WALLINGFORD — The Planning and Zoning Commission voted Monday to extend a town-wide moratorium on LED signs to give the town more time to revise regulations for electronic signs and message boards. The commission unanimously voted to extend the moratorium, first enacted in February, by an additional nine months.
WALLINGFORD — School administrators will hold a forum on Thursday to let community members ask questions and give feedback on the school budget. The forum will be held at HUBCAP Wallingford, 128 Center St., at 6 p.m. on Thursday. Members of the public can give suggestions about the 2018-19 school budget and ask administrators questions about the district’s budgetary process at the forum, Superintendent Salvatore Menzo said. “Our main focus is to discuss what’s on people’s minds,” Menzo said.
WALLINGFORD — Democrats claimed a 5-4 majority on the Board of Education for the first time in 8 years this week, but board members from both parties said the change won’t have a big influence on the board. “We’re pretty nonpartisan,” said Democratic incumbent Patrick Reynolds, who won re-election this week. “We may have our differences on money or curriculum, but I’ve never really seen a Republican vs. Democrat mentality.
Muck Rack makes it simple to find people, tweets, or articles that mention any name, keyword, company, hashtag etc. We've compiled this guide to help you make the most of your search.
Selecting a term
Start searching tweets, articles from media outlets, articles mentioned in tweets, journalists'
names, titles and bios with some suggested searches:
Companies or Topics (e.g. iPhone, Microsoft)
Phrases (e.g. "cloud computing") — use quotes to keep the terms together
Twitter handles (e.g. @username) — returns those who have mentioned or replied to
Names (e.g. "David Pogue")
Hashtags (e.g. #sxsw, #london2012)
Bio details (e.g. vegan, Olympics, father)
Muck Rack's Advanced Search allows for many boolean operators.
Find results that mention multiple specified terms, use AND or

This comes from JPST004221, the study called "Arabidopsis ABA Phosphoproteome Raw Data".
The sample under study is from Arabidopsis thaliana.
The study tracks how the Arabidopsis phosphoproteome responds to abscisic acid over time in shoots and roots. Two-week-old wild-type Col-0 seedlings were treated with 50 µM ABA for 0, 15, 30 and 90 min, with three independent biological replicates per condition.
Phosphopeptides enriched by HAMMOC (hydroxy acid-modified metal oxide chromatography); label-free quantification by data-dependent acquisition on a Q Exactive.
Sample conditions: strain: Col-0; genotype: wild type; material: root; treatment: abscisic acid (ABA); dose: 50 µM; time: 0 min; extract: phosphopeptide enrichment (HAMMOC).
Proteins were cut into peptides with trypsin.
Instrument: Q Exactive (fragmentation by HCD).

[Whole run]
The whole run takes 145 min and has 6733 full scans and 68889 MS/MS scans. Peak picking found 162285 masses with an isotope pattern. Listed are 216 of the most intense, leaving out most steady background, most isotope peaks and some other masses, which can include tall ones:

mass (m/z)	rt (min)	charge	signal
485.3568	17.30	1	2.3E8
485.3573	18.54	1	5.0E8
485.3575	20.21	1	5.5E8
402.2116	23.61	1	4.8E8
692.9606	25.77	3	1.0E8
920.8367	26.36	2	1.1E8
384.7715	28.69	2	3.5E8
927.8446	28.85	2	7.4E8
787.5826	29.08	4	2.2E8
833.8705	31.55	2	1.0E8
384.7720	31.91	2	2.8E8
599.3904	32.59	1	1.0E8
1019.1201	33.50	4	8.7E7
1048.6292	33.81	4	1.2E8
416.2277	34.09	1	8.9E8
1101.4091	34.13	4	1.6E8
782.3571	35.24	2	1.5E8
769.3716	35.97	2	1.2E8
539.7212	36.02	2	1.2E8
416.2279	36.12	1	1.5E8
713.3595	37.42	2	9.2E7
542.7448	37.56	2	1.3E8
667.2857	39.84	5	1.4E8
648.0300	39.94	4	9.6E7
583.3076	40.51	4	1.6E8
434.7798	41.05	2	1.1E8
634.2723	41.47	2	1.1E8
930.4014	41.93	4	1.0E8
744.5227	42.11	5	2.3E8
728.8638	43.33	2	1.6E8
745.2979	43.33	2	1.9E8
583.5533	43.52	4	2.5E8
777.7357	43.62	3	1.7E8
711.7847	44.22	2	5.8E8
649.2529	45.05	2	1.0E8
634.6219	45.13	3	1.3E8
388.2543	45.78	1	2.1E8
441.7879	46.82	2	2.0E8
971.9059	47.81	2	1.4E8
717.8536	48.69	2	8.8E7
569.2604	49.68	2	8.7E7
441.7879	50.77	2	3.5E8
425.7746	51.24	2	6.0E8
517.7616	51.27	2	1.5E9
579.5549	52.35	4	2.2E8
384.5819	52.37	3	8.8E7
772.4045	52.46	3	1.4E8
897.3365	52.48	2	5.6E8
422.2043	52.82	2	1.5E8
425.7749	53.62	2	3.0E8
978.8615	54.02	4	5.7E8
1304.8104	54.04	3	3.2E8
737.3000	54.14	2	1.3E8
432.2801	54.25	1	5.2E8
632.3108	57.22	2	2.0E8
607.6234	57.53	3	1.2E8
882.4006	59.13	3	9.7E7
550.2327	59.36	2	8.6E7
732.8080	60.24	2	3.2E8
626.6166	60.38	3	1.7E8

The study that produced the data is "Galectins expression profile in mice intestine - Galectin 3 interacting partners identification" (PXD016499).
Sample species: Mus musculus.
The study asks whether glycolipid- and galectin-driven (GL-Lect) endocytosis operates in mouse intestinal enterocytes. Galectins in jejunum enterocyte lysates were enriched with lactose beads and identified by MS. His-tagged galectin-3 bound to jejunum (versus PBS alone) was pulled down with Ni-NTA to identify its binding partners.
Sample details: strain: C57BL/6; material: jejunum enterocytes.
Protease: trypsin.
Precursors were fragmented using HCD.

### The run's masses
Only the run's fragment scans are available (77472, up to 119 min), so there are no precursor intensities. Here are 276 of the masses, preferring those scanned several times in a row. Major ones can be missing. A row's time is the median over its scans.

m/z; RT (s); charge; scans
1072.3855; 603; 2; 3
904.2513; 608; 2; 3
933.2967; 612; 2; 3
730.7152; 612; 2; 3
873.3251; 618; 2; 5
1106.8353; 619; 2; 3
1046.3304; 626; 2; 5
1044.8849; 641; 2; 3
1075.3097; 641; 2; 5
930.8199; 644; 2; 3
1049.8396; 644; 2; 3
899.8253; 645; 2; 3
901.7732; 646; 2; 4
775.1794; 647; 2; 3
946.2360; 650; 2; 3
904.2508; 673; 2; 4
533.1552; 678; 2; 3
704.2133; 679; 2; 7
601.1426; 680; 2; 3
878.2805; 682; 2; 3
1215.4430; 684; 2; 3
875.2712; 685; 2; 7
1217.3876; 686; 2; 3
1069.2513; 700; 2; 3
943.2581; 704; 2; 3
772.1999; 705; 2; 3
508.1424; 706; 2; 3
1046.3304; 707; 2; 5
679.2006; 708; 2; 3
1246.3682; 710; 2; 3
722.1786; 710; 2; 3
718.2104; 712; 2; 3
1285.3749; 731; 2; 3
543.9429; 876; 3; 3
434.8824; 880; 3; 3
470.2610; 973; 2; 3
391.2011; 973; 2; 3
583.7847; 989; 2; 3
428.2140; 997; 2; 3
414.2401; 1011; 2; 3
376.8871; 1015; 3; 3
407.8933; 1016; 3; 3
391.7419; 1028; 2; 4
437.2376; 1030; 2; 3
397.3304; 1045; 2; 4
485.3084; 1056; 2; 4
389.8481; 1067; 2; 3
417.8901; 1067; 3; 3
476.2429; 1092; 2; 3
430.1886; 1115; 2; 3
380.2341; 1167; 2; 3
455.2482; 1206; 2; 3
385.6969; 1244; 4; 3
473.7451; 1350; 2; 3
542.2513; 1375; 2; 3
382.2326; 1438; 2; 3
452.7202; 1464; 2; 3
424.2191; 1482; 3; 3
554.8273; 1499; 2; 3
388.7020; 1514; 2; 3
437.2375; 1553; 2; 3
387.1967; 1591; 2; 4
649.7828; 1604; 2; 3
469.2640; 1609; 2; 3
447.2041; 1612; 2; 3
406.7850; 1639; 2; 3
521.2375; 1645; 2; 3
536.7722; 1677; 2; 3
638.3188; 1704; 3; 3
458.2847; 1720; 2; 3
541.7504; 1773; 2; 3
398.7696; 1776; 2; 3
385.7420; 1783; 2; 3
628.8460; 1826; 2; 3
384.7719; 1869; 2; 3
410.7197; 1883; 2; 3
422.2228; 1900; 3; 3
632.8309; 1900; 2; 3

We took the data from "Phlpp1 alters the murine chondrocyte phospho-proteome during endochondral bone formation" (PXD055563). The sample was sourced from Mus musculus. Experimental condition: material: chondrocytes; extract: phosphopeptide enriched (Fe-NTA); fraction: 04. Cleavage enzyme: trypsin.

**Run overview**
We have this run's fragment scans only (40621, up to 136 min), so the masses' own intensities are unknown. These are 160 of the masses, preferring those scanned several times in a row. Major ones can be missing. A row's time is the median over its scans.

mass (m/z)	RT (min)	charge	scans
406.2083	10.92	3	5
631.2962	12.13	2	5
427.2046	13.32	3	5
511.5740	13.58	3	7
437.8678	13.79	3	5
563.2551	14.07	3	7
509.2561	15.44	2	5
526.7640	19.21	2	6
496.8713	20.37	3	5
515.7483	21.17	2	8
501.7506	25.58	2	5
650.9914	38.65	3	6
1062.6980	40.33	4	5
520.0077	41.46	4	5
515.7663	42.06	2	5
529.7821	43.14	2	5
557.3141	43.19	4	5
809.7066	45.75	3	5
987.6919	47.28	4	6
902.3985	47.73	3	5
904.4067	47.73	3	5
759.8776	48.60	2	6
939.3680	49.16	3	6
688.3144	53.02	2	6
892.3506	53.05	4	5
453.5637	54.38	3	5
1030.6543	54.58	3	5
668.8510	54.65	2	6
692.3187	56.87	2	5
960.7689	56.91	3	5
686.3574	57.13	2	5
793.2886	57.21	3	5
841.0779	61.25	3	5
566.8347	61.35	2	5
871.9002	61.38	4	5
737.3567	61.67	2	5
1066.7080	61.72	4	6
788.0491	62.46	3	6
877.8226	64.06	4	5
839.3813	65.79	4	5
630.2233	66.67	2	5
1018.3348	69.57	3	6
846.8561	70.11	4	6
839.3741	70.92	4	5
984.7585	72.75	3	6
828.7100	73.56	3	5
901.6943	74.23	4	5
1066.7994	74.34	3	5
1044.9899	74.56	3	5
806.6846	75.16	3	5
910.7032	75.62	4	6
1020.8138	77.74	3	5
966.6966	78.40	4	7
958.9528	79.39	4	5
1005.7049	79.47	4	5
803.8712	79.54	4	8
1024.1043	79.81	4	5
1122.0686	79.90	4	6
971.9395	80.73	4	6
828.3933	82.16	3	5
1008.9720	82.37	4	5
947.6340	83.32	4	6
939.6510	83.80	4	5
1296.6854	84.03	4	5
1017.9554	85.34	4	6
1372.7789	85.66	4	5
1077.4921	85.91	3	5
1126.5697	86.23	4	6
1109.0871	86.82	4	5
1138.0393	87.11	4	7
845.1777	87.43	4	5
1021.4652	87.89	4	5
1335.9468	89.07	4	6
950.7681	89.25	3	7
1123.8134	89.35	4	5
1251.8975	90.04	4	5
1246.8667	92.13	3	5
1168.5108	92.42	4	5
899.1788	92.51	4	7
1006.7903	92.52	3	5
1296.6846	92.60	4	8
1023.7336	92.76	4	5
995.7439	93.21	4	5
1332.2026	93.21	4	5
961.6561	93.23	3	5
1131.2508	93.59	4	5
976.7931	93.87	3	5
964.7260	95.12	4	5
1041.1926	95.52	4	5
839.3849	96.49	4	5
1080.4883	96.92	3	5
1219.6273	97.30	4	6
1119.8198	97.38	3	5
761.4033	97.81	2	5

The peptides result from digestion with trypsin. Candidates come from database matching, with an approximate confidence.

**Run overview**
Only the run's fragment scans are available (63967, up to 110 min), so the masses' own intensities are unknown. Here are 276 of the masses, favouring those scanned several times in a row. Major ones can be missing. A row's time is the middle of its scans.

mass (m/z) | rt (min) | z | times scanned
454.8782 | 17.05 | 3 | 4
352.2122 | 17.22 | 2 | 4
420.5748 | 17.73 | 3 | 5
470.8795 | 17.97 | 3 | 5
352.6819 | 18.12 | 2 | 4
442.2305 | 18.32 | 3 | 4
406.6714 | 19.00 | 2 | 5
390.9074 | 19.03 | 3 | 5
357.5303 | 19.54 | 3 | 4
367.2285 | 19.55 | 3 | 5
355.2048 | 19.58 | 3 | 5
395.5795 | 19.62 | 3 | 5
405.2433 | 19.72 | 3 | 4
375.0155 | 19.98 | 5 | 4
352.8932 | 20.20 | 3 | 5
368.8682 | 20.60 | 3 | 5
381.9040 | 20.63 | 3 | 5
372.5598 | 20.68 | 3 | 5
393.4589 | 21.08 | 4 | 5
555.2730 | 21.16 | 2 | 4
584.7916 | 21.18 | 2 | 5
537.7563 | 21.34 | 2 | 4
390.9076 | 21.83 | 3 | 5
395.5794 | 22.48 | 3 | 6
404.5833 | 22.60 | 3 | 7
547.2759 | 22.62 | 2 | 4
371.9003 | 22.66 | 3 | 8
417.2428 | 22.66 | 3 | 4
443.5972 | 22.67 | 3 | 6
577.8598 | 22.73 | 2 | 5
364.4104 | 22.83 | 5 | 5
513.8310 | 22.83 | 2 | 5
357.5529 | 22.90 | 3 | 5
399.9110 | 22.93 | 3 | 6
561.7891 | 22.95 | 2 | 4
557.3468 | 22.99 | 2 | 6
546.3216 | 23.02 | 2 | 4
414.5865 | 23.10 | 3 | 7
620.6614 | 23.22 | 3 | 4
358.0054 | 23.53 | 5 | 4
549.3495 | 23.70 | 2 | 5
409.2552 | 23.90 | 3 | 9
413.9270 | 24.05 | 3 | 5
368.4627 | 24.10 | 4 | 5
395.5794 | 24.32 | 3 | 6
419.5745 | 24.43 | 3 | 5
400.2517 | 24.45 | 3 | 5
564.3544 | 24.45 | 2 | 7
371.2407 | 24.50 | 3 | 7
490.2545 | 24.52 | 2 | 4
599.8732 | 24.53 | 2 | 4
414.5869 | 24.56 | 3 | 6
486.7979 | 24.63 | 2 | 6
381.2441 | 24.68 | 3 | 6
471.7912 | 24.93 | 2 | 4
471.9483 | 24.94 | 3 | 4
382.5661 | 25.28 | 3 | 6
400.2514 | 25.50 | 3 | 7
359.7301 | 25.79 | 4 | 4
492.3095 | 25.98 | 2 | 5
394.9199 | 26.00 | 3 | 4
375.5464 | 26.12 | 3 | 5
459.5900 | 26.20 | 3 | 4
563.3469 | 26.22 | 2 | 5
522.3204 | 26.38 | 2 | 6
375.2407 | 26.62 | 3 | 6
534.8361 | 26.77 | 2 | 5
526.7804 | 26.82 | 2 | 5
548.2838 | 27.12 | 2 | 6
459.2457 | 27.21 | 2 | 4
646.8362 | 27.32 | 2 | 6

+. For example, ensure each result contains both Elon Musk and Mark Zuckerberg by
searching Musk AND Zuckerberg or Musk + Zuckerberg.
Use the operators OR or , to broaden your search when you'd like either of
multiple terms to appear in results. (This is the default behavior of our search when no operators
are used). For example, results will contain either cake or cookie by searching cake OR cookie or cake,cookie
Use NOT or - to subtract results from your search. For
example, searching Disney will yield results about the Walt Disney Company as well as Walt Disney
World Resort. To exclude mentions of Disney World, search for Disney -World or Disney
When using one of these operators with a phrase, enclose it in quotation marks. For example, you can
find results about smartphones excluding Apple's iPhone 4S by searching smartphone -"iPhone
Exact case matching or punctuation
If you're searching for a brand name or keyword that relies on specific punctuation marks or capitalization, you can
find results that match your exact query by adding matchcase: before the keyword you're searching for, like matchcase:E*TRADE .
Use parentheses to separate multiple
boolean phrases. For example, to find journalists talking about having fun in Disney World or
Disneyland, search for ("disney world" OR disneyland) AND fun.
An asterisk can be used to search for any variation of a root word truncated by the asterisk. For example, searching for admin* will return results for administrator, administration, administer, administered, etc.
A near operator is an AND operator where you can control the distance between the words. You can vary the distance the near operation uses by adding a forward slash and number (between 0-99) such as strawberries NEAR/10 "whipped cream", which means the strawberries must exist within 10 words of "whipped cream".